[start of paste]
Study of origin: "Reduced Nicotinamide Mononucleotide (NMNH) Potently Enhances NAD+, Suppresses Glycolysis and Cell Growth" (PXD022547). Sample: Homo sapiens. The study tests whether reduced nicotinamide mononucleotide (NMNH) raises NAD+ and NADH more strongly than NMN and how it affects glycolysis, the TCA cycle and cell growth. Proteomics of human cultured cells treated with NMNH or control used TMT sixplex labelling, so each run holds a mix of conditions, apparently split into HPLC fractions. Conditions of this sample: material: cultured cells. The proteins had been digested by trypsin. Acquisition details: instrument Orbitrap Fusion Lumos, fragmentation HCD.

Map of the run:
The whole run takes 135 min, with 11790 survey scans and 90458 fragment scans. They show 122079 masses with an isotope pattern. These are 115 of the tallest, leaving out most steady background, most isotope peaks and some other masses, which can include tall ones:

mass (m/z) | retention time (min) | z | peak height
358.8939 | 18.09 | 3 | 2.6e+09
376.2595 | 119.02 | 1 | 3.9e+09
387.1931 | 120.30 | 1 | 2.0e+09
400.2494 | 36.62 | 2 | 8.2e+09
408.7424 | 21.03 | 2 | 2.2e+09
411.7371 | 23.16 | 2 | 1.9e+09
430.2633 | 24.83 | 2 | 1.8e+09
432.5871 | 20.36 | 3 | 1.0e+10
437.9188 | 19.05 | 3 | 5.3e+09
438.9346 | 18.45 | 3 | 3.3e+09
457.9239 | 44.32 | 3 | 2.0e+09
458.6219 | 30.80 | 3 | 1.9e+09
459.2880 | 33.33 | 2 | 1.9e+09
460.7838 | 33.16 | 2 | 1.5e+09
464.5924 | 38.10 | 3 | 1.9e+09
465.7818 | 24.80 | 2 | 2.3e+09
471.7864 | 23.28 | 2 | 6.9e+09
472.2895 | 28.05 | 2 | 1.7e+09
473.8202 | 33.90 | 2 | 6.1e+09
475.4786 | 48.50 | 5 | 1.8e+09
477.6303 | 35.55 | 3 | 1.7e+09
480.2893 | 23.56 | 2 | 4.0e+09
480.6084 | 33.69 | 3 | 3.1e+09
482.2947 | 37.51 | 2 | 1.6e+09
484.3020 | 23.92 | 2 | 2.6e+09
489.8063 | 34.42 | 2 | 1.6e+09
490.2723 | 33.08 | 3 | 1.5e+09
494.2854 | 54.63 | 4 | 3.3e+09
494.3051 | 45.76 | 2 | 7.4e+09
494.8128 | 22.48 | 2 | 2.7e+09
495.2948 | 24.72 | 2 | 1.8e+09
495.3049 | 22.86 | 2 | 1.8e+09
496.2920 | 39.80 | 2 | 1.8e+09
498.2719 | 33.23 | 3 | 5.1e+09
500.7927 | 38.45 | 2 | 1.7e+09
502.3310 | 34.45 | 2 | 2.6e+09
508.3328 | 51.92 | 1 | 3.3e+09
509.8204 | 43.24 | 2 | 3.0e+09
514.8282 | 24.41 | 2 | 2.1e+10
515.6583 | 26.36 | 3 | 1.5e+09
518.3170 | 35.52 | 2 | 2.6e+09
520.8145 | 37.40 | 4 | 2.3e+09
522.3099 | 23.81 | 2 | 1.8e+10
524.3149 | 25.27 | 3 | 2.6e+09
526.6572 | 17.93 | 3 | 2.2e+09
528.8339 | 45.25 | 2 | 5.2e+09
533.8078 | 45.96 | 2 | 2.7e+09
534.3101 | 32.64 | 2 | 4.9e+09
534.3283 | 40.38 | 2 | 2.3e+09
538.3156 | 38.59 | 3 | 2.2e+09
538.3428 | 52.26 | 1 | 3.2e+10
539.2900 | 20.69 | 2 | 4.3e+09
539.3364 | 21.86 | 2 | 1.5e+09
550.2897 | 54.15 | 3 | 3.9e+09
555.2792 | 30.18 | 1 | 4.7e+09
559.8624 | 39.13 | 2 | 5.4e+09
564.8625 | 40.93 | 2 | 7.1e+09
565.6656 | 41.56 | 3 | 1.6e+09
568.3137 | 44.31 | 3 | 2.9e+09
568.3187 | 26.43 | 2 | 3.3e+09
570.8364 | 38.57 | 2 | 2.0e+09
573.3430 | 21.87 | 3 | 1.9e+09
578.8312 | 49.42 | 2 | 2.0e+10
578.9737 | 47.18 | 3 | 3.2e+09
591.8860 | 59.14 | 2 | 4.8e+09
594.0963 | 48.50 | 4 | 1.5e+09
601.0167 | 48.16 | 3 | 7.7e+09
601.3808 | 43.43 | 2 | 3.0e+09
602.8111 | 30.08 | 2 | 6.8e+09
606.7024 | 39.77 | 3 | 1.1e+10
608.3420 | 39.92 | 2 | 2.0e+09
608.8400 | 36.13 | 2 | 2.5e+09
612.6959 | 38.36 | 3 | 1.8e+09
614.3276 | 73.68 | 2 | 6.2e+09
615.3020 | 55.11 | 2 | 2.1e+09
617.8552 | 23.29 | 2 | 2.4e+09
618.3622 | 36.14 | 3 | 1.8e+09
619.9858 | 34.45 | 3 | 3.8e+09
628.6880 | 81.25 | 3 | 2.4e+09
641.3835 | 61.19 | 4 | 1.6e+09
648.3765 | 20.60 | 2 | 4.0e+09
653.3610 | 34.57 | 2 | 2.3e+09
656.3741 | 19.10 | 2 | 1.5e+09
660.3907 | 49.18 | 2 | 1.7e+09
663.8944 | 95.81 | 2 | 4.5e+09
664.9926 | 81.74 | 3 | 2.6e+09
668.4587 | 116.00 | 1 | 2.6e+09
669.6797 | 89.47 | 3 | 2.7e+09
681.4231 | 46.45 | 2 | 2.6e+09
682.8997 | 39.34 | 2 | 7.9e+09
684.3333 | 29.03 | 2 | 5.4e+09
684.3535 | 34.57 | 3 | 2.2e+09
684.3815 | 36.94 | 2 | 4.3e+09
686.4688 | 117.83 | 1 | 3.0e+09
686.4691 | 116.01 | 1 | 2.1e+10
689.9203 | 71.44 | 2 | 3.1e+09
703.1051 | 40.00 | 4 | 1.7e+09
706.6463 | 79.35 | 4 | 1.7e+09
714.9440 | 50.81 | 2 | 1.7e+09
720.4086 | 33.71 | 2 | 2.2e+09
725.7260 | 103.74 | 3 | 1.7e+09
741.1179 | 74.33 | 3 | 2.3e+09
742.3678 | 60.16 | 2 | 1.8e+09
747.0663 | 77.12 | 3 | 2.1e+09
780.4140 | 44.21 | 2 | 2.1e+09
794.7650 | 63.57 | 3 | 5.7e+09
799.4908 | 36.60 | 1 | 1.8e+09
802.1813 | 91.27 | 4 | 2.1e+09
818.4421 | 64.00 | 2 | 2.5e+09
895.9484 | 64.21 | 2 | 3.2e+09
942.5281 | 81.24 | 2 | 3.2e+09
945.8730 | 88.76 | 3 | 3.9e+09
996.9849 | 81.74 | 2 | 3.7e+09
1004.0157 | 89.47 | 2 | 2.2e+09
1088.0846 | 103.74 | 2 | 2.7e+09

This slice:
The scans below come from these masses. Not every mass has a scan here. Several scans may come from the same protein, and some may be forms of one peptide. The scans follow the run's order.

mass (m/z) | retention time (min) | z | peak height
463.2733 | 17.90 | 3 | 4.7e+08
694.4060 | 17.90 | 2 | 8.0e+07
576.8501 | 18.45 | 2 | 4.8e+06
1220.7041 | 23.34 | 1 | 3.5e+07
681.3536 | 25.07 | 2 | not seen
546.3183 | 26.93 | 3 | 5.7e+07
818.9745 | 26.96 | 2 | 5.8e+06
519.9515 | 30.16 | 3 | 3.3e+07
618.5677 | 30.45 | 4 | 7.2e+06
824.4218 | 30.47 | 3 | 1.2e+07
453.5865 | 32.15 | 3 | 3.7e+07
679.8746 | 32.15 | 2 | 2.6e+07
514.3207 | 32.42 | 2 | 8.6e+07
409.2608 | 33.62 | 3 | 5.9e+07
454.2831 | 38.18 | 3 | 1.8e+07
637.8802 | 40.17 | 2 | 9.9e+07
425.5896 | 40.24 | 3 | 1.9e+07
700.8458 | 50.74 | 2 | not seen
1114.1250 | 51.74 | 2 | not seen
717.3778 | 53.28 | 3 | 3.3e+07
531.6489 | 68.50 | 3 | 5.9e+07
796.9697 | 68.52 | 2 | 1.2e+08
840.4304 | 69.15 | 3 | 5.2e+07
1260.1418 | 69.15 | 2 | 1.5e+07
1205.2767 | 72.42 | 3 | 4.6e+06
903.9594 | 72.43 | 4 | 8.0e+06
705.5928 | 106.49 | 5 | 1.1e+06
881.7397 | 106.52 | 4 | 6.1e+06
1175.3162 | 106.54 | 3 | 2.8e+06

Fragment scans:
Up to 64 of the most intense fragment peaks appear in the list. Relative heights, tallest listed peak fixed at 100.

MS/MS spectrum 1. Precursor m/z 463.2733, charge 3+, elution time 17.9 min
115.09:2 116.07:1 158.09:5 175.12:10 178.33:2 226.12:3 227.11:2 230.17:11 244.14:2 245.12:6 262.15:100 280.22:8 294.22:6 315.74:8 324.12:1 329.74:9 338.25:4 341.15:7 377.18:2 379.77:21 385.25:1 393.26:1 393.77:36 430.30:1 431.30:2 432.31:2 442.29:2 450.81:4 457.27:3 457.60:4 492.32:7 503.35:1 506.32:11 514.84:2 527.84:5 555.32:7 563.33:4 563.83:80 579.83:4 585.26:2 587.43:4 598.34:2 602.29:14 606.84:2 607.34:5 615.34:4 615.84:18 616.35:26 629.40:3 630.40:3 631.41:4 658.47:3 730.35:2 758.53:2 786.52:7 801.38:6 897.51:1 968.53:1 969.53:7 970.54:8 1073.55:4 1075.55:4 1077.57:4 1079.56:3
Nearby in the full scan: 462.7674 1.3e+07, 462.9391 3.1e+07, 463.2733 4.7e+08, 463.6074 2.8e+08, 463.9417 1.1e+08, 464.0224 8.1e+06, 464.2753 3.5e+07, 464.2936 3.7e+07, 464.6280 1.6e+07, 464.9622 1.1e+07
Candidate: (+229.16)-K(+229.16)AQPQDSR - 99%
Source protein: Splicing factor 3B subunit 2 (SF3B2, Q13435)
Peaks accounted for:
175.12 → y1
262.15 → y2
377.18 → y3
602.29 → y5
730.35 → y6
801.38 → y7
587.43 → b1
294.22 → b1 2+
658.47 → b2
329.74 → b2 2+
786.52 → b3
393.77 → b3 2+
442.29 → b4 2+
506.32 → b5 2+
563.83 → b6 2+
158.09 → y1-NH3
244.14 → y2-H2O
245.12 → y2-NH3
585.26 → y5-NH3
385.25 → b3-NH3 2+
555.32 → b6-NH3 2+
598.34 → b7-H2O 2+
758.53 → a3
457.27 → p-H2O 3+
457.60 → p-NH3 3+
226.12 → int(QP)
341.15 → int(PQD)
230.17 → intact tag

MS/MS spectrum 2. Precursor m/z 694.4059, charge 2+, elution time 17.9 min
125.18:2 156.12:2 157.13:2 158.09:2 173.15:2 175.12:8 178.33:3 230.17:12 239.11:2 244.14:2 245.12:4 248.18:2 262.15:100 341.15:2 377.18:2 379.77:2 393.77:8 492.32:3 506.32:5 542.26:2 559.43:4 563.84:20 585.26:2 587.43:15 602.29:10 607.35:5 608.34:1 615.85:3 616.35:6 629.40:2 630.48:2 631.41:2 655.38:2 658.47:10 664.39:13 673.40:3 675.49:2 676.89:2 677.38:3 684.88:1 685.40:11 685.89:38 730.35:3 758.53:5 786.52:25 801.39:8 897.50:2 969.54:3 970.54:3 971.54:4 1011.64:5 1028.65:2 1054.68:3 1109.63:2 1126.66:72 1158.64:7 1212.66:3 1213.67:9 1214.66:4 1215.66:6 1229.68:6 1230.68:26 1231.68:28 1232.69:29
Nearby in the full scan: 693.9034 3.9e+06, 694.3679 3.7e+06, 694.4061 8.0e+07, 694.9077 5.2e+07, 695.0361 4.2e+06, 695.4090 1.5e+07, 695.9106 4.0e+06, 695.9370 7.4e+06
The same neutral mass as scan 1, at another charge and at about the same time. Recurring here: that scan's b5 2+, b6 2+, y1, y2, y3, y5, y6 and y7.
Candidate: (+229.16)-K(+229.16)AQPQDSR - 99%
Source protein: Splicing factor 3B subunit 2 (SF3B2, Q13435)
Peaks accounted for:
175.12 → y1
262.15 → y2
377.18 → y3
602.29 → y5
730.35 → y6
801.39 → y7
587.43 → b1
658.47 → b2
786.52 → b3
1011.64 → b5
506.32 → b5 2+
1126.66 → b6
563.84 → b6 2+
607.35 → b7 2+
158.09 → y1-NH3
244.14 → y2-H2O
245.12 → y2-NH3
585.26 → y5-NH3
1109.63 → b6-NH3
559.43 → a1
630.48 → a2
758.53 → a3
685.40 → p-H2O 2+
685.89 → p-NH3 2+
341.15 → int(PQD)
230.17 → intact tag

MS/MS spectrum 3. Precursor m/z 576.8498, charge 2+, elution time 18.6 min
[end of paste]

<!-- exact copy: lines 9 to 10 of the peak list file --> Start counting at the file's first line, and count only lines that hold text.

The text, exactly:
408.7424 | 21.03 | 2 | 2.2e+09
411.7371 | 23.16 | 2 | 1.9e+09